Block’s law department has long been a hotbed of legal talent.

Former general counsel Dana Wagner, who left in 2016, just earned a $26 million payday as the top lawyer at Twilio Inc. Sydney Schaub, a former co-general counsel at Square with Whiteley, was hired last year as legal chief for Opendoor Technologies Inc. The home-buying company disclosed in its proxy that Schaub earned $4.8 million in 2022.

Whiteley took over as Block’s top lawyer in 2018 following the resignation of Hillary Smith, who stepped aside after more than a year in the role.


Bloomberg Law reported that Coinbase has retained litigators from Gibson, Dunn & Crutcher and Sullivan & Cromwell as the largest US cryptocurrency platform mounts a fight to prevent the SEC from curtailing its business.

Grewal, in a publicly posted video with Coinbase chief executive Brian Armstrong, said last week that the company will “defend itself, vigorously, in litigation if it comes to that. But it does not have to come to that.”

Coinbase was responding to the SEC’s stated intention to bring an enforcement action against the company over its crypto-related tokens and products.

Grewal, a former US magistrate judge who joined Coinbase in mid-2020, saw his pay package last year comprise roughly $730,000 in base salary and more than $6.7 million in stock and options awards.

His compensation was a sizable increase from the $712,000 that Grewal earned in 2021—almost all of it cash—and less than half of the $18 million he was awarded in 2020 after Coinbase went public.

Coinbase expanded its legal group after that direct listing, although that team was not spared this year by a 20% reduction in force at the company.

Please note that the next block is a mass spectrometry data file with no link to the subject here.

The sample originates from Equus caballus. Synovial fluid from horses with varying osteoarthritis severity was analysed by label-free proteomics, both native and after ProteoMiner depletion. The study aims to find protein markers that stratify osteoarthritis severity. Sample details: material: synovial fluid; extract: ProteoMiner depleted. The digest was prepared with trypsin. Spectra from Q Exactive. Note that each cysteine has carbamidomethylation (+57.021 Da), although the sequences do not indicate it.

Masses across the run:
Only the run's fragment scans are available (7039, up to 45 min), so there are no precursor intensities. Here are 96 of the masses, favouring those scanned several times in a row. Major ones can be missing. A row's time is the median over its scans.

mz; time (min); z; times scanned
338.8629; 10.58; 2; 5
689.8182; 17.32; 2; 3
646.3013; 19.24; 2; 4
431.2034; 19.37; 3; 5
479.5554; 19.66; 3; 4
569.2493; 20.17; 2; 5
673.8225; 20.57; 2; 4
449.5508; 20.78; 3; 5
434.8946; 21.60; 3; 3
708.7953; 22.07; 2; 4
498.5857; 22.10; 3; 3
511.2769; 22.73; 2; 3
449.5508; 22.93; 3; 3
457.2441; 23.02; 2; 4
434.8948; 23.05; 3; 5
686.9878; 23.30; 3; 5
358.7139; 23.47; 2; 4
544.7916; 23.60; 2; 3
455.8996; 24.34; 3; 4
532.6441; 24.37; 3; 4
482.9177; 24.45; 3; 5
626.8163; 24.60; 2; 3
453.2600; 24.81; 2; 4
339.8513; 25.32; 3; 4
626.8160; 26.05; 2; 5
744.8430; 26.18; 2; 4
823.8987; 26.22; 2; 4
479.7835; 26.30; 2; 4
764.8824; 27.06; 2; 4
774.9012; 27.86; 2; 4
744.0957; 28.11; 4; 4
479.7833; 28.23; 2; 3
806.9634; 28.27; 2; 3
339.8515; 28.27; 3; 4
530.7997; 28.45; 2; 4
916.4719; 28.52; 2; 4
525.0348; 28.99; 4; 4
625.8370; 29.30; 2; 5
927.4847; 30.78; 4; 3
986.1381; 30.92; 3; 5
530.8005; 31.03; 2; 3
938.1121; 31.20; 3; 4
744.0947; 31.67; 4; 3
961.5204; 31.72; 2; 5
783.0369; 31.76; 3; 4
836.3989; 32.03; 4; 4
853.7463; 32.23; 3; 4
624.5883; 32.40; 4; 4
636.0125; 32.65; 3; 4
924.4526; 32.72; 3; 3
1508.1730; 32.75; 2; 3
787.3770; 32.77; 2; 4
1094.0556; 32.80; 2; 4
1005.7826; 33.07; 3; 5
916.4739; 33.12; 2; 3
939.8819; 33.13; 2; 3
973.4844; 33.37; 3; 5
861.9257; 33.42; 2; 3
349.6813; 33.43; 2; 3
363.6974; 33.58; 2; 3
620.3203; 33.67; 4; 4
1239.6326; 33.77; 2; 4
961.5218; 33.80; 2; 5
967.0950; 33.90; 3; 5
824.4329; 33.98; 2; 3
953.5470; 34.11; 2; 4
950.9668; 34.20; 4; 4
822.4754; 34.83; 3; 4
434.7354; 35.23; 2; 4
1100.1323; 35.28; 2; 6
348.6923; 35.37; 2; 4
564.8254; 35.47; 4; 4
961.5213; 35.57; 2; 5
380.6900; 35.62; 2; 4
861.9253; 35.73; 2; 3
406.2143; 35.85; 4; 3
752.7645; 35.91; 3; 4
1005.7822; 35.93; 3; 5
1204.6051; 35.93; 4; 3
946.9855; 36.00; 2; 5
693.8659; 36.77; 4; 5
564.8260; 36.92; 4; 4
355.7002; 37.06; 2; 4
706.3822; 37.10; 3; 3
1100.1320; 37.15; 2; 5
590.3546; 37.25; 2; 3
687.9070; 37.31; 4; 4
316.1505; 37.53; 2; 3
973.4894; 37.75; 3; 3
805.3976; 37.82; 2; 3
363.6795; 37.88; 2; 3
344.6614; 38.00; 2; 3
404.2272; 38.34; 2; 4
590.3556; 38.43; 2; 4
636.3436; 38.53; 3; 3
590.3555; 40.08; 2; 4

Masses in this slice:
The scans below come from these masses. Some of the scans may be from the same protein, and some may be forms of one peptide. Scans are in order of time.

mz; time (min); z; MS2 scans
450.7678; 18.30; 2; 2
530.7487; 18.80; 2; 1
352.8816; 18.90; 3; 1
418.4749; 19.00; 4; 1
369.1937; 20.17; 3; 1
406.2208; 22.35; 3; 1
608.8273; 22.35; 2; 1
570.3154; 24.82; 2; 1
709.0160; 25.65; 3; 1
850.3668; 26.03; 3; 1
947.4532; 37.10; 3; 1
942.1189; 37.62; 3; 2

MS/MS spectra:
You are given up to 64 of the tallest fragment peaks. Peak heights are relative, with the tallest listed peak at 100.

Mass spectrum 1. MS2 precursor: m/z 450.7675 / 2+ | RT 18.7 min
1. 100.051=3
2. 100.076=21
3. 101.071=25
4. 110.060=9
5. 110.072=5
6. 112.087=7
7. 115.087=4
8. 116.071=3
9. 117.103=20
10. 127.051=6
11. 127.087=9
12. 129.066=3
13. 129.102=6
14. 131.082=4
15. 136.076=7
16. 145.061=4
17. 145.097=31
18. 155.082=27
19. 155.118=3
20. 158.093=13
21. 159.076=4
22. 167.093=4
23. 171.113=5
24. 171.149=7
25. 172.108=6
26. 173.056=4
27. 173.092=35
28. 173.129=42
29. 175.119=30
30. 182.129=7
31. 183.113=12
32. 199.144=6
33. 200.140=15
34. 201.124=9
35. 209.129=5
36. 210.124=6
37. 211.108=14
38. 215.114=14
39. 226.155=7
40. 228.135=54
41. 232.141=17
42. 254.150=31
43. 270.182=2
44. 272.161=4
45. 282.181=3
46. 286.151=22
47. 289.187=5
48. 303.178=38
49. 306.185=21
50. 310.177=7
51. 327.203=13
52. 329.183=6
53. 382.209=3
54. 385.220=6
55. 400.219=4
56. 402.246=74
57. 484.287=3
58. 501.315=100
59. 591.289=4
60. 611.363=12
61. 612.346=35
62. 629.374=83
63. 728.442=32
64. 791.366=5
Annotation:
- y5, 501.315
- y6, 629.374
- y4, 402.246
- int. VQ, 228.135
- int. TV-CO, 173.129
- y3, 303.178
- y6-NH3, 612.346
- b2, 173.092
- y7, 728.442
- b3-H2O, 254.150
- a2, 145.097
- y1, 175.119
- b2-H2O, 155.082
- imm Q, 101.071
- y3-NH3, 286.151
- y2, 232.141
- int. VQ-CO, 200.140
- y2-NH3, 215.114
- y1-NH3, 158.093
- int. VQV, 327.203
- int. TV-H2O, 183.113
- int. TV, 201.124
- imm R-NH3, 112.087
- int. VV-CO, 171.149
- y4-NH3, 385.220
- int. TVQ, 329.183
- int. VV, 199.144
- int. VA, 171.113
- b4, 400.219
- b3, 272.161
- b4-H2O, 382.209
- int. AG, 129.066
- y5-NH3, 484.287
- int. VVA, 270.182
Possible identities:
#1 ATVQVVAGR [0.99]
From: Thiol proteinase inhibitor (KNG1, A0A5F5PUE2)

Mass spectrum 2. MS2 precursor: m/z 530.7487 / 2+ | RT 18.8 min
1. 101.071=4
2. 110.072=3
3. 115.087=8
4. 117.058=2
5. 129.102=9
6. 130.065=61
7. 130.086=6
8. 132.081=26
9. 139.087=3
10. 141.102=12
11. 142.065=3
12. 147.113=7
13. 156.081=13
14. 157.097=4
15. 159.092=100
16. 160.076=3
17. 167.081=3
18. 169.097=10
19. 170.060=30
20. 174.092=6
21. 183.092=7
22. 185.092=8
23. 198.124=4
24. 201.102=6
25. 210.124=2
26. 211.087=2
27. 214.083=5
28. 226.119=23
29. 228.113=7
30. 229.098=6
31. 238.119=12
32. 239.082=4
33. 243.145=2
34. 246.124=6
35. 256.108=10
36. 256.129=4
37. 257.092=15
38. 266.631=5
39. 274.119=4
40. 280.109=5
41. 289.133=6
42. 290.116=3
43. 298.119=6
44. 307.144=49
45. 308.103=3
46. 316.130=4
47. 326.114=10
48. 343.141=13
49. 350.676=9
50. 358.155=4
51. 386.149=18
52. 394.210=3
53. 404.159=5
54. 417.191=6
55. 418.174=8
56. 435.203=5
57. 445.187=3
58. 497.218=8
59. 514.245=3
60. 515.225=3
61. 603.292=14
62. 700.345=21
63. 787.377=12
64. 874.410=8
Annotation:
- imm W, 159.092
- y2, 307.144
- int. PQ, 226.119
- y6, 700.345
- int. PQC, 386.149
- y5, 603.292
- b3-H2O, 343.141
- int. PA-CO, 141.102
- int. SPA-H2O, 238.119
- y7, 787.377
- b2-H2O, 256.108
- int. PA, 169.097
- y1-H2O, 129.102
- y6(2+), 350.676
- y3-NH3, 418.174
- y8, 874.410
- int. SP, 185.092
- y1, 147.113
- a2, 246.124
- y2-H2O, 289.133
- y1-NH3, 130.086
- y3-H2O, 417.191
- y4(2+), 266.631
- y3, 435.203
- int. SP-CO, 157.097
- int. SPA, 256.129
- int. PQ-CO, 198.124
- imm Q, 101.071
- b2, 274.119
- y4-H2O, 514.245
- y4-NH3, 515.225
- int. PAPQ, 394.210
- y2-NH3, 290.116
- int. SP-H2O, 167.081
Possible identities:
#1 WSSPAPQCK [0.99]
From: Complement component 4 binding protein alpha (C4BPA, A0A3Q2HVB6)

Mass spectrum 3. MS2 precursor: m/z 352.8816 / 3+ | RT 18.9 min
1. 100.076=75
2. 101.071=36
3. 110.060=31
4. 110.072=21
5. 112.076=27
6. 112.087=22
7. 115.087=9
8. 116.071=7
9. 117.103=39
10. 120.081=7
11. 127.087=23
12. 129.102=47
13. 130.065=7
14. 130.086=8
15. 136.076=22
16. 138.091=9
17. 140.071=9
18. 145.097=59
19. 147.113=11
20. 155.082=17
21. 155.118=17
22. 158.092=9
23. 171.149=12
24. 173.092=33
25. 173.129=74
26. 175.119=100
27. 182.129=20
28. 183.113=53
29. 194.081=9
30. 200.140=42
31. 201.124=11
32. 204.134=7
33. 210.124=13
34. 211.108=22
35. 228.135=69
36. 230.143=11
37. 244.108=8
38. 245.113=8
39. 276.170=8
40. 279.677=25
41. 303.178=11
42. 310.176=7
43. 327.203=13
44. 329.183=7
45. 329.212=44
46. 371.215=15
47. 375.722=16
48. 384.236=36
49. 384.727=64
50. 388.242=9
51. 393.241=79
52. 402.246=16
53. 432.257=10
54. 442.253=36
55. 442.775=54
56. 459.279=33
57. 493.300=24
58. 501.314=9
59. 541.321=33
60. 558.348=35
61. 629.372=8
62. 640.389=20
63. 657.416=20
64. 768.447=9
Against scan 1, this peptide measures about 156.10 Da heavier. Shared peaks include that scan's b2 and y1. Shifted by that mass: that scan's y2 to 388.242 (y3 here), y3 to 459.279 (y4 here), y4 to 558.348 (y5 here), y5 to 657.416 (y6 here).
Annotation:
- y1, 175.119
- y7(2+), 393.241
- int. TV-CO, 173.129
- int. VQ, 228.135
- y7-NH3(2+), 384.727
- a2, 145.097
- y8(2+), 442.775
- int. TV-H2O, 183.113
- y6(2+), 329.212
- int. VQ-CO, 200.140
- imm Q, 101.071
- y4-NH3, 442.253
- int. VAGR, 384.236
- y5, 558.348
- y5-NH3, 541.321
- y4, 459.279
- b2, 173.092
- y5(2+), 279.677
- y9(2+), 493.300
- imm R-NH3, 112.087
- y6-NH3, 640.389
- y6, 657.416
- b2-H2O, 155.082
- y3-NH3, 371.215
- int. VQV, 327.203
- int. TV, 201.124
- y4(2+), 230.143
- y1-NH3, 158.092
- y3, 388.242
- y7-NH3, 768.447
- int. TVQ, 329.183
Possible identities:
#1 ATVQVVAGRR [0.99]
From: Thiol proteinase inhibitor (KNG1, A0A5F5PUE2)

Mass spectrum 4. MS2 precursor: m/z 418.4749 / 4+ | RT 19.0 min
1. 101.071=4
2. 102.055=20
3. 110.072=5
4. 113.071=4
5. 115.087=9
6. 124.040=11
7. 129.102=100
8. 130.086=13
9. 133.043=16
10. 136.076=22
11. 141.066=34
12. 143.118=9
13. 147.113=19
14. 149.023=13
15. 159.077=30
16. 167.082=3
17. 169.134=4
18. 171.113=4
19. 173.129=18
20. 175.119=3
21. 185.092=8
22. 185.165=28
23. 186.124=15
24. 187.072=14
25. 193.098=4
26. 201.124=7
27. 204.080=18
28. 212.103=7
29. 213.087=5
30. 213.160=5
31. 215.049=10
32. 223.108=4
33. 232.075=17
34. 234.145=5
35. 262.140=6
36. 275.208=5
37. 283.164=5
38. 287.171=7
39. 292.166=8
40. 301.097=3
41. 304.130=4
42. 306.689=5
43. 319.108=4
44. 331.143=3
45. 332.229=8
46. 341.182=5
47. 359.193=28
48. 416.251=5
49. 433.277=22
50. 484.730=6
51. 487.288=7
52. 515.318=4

Grewal has sold off more than $821,000 in Coinbase stock within the last year, according to securities filings. Bloomberg data shows that he currently owns $3.4 million in company shares.


Gallagher, a former partner at Wilmer Cutler Pickering Hale and Dorr, was initially appointed to Robinhood’s board in 2019. The company gave Gallagher a $30.1 million pay package after it went public two years later.

Robinhood’s most recent proxy reveals that Gallagher received $550,000 in base salary last year in addition to almost $14.9 million in stock awards. He currently owns $3.8 million in Robinhood stock, according to Bloomberg data.

Gallagher has been busy in recent years sparring with his former colleagues at the SEC, while also working to overhaul the company’s in-house legal team.

Robinhood made headlines last year for hiring a former Cooley associate who Elon Musk reportedly tried to get fired from the law firm.

Last month Robinhood also recruited K. Braeden Anderson—a former college basketball player who went on to work as an associate at Kirkland & Ellis and Sidley Austin—as an assistant general counsel for regulatory in Washington.

Janet Broeckel, a former head of litigation at Robinhood, was named general counsel this year for Major League Pickleball.

(Includes additional detail on Block, Coinbase, Robinhood and their respective legal chiefs after the eighth paragraph.)

To contact the reporter on this story: Brian Baxter in New York at

To contact the editors responsible for this story: Chris Opfer at; John Hughes at